HARARE (Reuters) - Zimbabwe’s President Robert Mugabe will not invite Western observers for a constitutional referendum and general election due this year, state media said on Tuesday, a decision likely to trigger a dispute in his shaky coalition government.
Mugabe was forced into a power-sharing deal four years ago with his arch-rival Morgan Tsvangirai, now Prime Minister, after bloody and disputed elections in 2008.
The southern African country is due to hold a referendum on March 16 on a new constitution which, if adopted, will pave the way for elections after June when the current presidential and parliamentary terms expire.
Foreign Minister Simbarashe Mumbengegwi, from Mugabe’s ZANU-PF party, told the state-controlled Herald newspaper that Harare would bar U.S. and European Union observers because of sanctions on Mugabe and his inner circle for alleged human rights abuses.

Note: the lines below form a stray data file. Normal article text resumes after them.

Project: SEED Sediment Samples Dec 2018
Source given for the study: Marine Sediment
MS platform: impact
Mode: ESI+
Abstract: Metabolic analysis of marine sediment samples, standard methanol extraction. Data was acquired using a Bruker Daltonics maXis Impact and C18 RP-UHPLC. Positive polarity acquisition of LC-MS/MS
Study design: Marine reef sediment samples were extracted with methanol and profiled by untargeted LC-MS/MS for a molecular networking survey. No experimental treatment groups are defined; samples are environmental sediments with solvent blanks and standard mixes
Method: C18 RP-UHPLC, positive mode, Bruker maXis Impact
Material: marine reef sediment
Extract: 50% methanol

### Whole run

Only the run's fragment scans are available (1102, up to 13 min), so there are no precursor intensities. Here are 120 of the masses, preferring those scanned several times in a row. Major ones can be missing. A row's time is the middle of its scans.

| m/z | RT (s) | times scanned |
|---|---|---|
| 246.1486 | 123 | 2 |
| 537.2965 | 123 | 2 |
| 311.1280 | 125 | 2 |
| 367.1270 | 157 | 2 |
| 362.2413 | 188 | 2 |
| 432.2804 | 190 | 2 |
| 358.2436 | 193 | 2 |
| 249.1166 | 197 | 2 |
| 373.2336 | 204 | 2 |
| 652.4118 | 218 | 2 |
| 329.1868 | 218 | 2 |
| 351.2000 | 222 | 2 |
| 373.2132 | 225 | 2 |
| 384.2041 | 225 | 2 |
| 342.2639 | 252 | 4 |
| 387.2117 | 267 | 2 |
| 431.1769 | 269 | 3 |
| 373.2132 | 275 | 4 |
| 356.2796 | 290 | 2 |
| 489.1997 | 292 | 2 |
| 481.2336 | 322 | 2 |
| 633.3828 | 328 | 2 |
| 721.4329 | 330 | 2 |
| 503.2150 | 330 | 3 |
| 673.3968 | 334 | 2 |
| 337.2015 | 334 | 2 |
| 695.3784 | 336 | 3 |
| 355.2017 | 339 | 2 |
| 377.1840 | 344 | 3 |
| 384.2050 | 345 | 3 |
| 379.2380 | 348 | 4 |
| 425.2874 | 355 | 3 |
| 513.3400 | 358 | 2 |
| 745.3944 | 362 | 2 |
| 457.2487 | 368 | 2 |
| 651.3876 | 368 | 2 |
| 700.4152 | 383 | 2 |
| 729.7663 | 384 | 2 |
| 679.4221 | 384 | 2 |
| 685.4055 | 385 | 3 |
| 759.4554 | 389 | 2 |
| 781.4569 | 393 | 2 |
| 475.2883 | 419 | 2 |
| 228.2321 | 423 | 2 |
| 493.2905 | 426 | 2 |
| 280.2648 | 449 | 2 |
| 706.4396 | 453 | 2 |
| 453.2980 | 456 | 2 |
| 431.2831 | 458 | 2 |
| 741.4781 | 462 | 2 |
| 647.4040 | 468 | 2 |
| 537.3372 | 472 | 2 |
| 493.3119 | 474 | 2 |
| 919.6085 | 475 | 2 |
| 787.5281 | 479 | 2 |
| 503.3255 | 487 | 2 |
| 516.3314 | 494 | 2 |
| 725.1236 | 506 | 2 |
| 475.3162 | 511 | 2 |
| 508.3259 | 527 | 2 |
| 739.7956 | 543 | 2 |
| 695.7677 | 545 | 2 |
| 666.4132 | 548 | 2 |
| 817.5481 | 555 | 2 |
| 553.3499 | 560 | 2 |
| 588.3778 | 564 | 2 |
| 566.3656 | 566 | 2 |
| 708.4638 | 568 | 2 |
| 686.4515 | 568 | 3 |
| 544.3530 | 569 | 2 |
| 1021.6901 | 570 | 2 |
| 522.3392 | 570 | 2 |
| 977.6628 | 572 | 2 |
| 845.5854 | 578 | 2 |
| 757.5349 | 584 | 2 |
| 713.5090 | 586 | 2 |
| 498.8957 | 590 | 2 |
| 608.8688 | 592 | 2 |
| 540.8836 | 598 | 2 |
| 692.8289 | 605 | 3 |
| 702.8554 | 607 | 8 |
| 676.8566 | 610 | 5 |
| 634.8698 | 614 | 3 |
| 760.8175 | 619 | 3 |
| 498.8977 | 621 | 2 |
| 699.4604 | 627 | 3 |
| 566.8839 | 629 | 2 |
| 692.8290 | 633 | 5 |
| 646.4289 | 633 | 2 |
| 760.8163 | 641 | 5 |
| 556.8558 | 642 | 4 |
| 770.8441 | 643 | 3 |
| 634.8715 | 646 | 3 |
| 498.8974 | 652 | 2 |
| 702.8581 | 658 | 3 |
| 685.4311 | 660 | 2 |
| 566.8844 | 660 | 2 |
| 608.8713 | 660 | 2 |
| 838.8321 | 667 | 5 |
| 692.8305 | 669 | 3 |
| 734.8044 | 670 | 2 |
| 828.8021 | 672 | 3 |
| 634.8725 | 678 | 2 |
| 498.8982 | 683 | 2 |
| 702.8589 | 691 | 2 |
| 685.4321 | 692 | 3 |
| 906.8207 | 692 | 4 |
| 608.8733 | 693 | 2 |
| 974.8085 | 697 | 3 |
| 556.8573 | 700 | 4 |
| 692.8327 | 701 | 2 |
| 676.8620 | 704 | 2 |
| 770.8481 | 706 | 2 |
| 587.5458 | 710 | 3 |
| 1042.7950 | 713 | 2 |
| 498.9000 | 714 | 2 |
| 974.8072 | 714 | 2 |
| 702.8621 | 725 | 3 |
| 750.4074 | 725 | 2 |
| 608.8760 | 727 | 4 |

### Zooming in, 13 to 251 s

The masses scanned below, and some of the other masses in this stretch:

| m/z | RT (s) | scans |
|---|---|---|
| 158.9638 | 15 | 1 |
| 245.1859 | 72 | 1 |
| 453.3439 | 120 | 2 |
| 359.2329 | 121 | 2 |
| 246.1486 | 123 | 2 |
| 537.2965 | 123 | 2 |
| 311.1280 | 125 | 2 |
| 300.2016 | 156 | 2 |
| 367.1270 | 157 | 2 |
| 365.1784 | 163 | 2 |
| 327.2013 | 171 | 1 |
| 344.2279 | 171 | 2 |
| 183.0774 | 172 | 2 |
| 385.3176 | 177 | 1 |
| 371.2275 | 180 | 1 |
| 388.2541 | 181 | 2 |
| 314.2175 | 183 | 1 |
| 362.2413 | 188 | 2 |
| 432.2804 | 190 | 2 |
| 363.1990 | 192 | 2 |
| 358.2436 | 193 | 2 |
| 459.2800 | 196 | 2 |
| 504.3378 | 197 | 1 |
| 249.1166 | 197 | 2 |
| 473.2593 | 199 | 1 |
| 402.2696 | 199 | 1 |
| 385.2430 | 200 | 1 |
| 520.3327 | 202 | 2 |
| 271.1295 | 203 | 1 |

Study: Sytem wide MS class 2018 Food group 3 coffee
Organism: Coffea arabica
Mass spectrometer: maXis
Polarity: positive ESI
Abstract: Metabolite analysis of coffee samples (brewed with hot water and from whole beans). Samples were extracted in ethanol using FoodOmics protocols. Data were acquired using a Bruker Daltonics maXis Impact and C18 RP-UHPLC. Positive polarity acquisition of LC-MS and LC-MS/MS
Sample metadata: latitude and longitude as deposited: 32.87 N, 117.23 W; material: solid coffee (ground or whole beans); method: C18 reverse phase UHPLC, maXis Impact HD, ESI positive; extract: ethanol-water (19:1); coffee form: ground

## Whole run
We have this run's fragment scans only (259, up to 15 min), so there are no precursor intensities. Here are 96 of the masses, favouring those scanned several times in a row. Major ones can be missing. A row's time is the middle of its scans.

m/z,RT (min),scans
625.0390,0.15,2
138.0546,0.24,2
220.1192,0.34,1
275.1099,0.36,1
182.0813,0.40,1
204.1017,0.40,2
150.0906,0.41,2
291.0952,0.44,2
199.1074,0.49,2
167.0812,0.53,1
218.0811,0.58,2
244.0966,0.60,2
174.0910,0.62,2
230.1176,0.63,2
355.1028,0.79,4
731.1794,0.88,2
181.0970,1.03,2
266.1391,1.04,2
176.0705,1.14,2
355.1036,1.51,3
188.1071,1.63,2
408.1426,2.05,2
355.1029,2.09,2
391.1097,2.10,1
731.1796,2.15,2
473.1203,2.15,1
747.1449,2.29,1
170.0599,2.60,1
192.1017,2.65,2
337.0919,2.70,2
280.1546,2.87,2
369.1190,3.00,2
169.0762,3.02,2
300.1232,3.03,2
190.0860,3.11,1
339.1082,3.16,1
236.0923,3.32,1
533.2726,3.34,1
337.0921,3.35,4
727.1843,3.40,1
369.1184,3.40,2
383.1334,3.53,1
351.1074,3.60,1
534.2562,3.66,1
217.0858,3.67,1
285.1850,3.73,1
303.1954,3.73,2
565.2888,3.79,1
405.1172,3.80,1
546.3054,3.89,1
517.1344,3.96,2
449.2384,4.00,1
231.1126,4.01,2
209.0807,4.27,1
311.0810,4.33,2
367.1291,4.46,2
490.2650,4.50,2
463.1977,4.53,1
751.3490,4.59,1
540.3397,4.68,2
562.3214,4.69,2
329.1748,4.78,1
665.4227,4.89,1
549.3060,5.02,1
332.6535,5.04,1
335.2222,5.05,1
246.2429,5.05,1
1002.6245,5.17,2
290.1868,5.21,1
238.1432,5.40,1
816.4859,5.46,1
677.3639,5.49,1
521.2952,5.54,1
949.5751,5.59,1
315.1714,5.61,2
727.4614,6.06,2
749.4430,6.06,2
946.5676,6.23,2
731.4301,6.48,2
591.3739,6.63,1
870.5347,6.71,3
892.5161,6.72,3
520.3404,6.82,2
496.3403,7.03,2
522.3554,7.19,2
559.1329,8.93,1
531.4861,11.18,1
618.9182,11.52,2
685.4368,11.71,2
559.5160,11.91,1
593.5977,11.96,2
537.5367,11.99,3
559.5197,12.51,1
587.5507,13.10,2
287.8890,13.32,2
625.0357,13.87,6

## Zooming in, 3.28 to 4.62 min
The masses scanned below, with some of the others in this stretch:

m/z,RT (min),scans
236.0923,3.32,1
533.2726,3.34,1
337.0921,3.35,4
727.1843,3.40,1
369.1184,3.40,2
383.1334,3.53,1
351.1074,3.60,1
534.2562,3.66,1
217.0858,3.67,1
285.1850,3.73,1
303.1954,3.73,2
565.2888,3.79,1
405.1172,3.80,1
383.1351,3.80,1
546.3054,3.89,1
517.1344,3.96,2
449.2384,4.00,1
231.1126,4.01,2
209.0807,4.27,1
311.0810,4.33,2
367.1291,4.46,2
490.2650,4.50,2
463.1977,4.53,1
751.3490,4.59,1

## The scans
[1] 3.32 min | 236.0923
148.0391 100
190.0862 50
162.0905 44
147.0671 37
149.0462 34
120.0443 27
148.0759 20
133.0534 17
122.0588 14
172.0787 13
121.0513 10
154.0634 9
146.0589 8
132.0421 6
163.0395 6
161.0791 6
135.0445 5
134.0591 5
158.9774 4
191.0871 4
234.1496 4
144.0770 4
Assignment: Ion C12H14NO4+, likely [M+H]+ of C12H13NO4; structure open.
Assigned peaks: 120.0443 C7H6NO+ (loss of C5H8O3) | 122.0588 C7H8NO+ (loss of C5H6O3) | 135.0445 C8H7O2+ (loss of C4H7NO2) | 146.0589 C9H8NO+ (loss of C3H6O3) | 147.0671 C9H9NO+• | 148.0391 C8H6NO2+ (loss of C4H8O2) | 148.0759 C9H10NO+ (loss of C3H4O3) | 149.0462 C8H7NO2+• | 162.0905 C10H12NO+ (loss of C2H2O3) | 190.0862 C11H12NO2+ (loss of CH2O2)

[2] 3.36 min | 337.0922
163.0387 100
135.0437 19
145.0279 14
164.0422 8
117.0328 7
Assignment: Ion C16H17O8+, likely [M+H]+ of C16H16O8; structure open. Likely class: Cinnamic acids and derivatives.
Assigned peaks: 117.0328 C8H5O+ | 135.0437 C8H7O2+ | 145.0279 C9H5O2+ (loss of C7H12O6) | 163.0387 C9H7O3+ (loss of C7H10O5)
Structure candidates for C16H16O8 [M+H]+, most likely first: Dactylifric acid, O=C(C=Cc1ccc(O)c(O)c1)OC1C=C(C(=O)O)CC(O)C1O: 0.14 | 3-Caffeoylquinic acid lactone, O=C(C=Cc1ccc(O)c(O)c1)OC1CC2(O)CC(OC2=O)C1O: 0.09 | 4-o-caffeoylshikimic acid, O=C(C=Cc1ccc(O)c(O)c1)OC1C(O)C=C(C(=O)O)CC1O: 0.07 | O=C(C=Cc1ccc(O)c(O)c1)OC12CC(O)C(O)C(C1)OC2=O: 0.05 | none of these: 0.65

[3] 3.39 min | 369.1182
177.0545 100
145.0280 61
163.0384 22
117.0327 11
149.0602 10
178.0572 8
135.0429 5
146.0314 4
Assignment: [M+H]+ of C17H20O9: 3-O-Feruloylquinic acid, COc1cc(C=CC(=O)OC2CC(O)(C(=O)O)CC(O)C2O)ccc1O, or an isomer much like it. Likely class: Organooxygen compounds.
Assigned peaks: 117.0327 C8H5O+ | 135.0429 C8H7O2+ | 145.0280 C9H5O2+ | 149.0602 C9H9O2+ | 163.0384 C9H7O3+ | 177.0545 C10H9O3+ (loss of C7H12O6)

“To be an observer, you have to be objective and once you impose sanctions on one party, your objectivity goes up in smoke,” Mumbengegwi, who is responsible for inviting and accrediting foreign observers, was quoted as saying.
“I do not see why they need to be invited when they have never invited us to monitor theirs.”
The pronouncement is likely to cause another quarrel within the fractious power-sharing government. Tsvangirai’s Movement for Democratic Change has said it will oppose ZANU-PF’s plans to hand-pick poll observers.
Mumbengegwi said Zimbabwe had already invited referendum observers from the African Union and regional trade blocs the Southern African Development Community and the Common Market for Eastern and Southern Africa.
Mugabe, 89, faces a battle to extend his 33 years in power against Tsvangirai, who has promised to fix an economy analysts say has been ruined by policies such as the seizure of white-owned commercial farms to resettle landless black people.
Reporting by Nelson Banya; Editing by Ed Cropley and Pravin Char